Cross-boundary movements of energy and material are ubiquitous. Freshwater ecosystems receive nutrients, dissolved, and particulate organic matter from adjacent terrestrial ecosystems, whereas terrestrial ecosystems mainly receive prey organisms and detritus deposited by physical processes such as floods from freshwater ecosystems. Within lakes, fish are considered as integrators between habitats due to their high mobility, although they often occupy either near-shore littoral or open-water pelagic habitats and develop habitat-specific morphologies. Such intra-population divergence in morphological traits might limit the use of multiple habitats.

In this thesis, I first focused on quantity and quality of reciprocal fluxes of particulate organic matter between freshwater and terrestrial ecosystems and responses of recipient consumers. Freshwater ecosystems generally received higher amounts of externally-produced resources than terrestrial ecosystems. Despite this discrepancy, aquatic and terrestrial consumer responses were similar, likely due to the differences in resource quality. Second, I investigated the potential of particulate organic carbon (POC) supporting benthic food webs in lakes; a pathway that has largely been neglected in previous studies. I found that POC can substantially subsidize the benthic food web and that the effects on the benthic food web were transferred to the pelagic habitat, thus emphasizing the importance of benthic pathways for pelagic production. Third, I examined how water transparency can affect intra-population divergence in perch (Perca fluviatilis). I observed that increased water transparency can considerably increase morphological divergence between littoral and pelagic populations likely due to its effects on foraging. Finally, I investigated the effects of such intra-population divergence on littoral-pelagic food web coupling. I found that low morphological divergence corresponded with high overlap in resource use, whereas strong morphological divergence resulted in low overlap in resource use. Here littoral populations mainly utilized littoral resources and pelagic populations primarily utilized pelagic resources, indicating that habitat coupling might be strongly limited when intra-population divergence is high.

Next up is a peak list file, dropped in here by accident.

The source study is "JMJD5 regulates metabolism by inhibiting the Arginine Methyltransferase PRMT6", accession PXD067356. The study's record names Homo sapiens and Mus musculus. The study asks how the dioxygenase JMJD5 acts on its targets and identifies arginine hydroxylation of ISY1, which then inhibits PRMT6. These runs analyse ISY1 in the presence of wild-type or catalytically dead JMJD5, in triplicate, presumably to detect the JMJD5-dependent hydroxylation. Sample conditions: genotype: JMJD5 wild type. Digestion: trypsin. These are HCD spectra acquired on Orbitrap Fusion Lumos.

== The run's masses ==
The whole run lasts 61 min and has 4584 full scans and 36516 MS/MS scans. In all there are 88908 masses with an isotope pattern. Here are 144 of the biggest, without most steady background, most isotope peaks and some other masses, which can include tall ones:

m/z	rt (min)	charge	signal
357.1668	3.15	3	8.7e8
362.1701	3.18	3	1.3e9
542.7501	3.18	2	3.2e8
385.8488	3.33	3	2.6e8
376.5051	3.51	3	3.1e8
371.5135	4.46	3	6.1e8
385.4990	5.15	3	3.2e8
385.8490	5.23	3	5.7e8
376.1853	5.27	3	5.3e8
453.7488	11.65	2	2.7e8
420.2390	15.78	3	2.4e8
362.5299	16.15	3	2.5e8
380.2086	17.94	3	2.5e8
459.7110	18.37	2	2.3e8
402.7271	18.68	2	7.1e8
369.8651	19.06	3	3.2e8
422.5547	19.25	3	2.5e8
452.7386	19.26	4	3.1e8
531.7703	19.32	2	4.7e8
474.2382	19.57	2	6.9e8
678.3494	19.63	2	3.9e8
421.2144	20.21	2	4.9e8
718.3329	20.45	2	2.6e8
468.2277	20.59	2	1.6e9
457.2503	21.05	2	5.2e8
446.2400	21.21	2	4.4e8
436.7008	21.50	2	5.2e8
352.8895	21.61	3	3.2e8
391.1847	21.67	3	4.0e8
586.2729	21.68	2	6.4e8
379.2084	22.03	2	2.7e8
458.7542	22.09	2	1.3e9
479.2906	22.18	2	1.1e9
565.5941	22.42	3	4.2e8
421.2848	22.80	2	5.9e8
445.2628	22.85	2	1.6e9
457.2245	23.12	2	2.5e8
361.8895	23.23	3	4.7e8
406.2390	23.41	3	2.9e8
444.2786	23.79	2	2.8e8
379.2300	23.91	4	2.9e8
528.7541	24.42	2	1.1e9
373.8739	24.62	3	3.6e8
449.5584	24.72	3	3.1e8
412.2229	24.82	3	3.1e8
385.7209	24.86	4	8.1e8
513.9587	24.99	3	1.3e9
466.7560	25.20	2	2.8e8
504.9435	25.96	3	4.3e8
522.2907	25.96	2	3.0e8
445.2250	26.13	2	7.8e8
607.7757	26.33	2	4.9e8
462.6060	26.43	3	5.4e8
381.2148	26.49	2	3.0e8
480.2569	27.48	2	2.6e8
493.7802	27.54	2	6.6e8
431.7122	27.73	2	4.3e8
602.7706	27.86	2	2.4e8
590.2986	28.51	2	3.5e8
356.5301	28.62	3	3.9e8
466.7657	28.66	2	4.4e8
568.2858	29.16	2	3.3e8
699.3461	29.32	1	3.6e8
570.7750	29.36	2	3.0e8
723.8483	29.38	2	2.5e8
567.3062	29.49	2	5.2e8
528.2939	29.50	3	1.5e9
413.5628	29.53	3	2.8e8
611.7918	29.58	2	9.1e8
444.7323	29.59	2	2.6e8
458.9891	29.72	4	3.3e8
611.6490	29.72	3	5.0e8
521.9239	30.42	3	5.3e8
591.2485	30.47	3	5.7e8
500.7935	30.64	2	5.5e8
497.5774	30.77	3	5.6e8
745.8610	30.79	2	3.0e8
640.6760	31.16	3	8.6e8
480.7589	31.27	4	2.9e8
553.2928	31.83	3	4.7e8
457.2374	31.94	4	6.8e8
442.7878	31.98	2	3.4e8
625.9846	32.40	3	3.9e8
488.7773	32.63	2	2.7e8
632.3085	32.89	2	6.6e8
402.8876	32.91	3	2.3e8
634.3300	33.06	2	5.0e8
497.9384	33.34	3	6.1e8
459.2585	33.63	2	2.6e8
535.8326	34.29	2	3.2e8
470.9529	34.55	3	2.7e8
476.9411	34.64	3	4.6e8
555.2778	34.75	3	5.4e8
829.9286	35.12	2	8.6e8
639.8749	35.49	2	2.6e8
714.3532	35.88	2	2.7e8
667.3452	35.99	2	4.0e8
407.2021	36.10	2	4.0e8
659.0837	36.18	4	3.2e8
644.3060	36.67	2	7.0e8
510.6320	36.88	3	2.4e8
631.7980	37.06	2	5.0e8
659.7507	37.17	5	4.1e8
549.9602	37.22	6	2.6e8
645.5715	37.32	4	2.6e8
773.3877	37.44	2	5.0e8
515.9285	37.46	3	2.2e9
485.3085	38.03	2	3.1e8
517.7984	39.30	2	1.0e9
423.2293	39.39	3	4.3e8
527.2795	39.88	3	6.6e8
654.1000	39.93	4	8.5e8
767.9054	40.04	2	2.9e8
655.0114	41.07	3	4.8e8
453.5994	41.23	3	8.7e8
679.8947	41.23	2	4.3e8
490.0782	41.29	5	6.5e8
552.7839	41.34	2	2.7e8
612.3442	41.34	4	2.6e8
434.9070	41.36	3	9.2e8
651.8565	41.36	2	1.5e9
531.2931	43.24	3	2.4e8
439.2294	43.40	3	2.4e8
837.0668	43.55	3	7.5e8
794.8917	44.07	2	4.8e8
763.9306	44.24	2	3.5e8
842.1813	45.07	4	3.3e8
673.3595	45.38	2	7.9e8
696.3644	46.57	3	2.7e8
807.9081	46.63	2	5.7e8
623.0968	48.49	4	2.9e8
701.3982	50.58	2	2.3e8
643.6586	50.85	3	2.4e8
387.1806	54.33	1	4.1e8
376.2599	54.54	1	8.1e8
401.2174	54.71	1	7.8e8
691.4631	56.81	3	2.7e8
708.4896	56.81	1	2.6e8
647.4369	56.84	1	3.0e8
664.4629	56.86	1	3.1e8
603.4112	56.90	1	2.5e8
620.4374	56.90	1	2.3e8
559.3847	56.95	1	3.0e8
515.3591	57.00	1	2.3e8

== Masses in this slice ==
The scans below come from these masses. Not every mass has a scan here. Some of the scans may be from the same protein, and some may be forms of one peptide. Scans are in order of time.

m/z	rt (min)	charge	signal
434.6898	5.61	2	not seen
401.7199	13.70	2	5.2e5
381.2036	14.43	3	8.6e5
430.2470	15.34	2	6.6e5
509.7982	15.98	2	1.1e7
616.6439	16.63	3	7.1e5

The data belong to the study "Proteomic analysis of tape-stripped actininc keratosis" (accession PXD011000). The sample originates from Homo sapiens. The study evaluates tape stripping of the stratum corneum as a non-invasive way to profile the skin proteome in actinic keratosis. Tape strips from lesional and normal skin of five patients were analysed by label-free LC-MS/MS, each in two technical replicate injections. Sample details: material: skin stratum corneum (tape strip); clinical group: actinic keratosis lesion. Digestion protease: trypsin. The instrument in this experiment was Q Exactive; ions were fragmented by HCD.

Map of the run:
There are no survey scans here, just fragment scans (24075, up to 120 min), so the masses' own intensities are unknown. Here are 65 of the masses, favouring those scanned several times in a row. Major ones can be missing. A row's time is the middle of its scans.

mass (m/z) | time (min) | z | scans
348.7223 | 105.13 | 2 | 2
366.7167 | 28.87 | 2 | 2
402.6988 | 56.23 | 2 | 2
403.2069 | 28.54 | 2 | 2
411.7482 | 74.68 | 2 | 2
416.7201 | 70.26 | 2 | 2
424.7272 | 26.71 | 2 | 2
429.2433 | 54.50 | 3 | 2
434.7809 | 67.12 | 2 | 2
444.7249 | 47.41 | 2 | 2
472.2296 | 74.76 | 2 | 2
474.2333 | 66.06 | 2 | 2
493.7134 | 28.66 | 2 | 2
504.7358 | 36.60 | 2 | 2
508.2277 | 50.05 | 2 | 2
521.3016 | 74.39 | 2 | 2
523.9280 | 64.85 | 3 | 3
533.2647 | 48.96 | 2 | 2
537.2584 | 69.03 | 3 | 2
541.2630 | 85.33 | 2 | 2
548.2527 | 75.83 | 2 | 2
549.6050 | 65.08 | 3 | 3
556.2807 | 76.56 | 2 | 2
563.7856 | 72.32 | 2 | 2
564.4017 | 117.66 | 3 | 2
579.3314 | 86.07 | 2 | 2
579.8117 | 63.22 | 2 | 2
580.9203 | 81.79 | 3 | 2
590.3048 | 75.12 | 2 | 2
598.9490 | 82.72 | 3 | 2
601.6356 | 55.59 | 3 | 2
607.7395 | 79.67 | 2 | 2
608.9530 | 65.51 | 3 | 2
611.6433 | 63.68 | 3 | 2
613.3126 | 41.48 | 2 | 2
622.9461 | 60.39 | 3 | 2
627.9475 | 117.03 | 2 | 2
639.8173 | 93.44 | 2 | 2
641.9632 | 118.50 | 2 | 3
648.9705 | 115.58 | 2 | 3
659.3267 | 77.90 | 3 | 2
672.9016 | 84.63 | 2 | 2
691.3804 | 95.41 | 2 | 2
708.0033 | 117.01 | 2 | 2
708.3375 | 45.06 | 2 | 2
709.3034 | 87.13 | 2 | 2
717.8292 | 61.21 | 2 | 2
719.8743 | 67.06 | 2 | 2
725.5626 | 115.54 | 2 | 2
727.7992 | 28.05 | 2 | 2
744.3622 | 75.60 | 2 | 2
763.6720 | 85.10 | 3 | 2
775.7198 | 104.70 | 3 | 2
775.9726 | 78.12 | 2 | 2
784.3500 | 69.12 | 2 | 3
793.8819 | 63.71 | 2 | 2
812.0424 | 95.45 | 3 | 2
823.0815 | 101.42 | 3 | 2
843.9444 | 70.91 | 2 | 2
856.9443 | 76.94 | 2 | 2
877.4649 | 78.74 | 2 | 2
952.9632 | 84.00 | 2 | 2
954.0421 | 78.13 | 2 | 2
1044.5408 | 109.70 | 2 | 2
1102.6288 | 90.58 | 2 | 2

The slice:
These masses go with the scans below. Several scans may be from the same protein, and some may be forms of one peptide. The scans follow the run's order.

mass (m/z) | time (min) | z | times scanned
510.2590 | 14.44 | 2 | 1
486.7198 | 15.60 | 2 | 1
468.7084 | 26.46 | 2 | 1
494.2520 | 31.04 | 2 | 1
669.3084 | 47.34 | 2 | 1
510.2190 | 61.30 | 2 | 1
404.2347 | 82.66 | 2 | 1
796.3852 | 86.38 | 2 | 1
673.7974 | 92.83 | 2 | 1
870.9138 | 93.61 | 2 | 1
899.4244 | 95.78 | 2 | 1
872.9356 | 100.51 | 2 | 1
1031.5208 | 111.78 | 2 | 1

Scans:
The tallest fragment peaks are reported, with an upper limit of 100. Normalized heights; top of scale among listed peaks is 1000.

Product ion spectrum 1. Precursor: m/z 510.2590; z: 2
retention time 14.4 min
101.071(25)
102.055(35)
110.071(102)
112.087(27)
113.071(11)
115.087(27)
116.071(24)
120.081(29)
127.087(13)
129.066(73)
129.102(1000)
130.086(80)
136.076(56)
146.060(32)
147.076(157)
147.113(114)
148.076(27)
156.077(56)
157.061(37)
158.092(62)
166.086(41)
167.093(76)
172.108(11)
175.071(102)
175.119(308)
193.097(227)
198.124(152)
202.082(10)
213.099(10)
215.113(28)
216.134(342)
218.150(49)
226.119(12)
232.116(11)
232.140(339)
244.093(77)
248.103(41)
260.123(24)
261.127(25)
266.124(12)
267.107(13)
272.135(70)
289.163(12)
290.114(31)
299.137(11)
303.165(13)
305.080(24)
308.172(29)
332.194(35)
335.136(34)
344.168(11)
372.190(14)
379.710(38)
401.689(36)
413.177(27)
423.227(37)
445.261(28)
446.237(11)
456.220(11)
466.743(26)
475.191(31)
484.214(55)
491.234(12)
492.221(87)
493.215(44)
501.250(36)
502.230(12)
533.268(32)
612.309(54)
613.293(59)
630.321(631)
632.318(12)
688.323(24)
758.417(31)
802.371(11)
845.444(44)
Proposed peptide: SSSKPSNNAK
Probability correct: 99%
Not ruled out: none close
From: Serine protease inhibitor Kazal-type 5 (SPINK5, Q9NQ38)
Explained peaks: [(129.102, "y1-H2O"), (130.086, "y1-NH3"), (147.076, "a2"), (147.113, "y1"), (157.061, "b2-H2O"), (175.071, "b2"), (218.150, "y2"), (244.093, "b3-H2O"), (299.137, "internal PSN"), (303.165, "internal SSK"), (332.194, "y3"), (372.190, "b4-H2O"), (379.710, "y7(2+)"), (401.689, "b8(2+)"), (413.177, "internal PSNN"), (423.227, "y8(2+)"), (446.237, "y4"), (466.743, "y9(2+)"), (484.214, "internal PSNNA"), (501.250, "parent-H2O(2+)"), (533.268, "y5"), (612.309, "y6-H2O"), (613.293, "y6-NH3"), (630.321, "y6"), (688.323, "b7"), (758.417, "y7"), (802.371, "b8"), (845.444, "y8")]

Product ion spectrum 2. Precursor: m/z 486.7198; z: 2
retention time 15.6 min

In conclusion, although different ecosystems seem separated by distinct physical boundaries, these boundaries are often crossed. However, the development of habitat-specific adaptive traits might limit movement between apparently contiguous habitats.

Place, publisher, year, edition, pages
Uppsala: Acta Universitatis Upsaliensis, 2011. 48 p.
Digital Comprehensive Summaries of Uppsala Dissertations from the Faculty of Science and Technology, ISSN 1651-6214 ; 881
cross-ecosystem, food web, habitat coupling, terrestrial-aquatic linkages, subsidy, allochthonous, lake ecosystem, population divergence, trait variation
National Category
Biological Sciences Ecology
Research subject
Biology with specialization in Limnology
urn:nbn:se:uu:diva-160783 (URN)978-91-554-8222-0 (ISBN)
Public defence
2011-12-16, Friessalen, Evolutionary Biology Centre (EBC), Norbyvägen 18, Uppsala, 09:00 (English)
Available from: 2011-11-24 Created: 2011-10-31 Last updated: 2012-01-03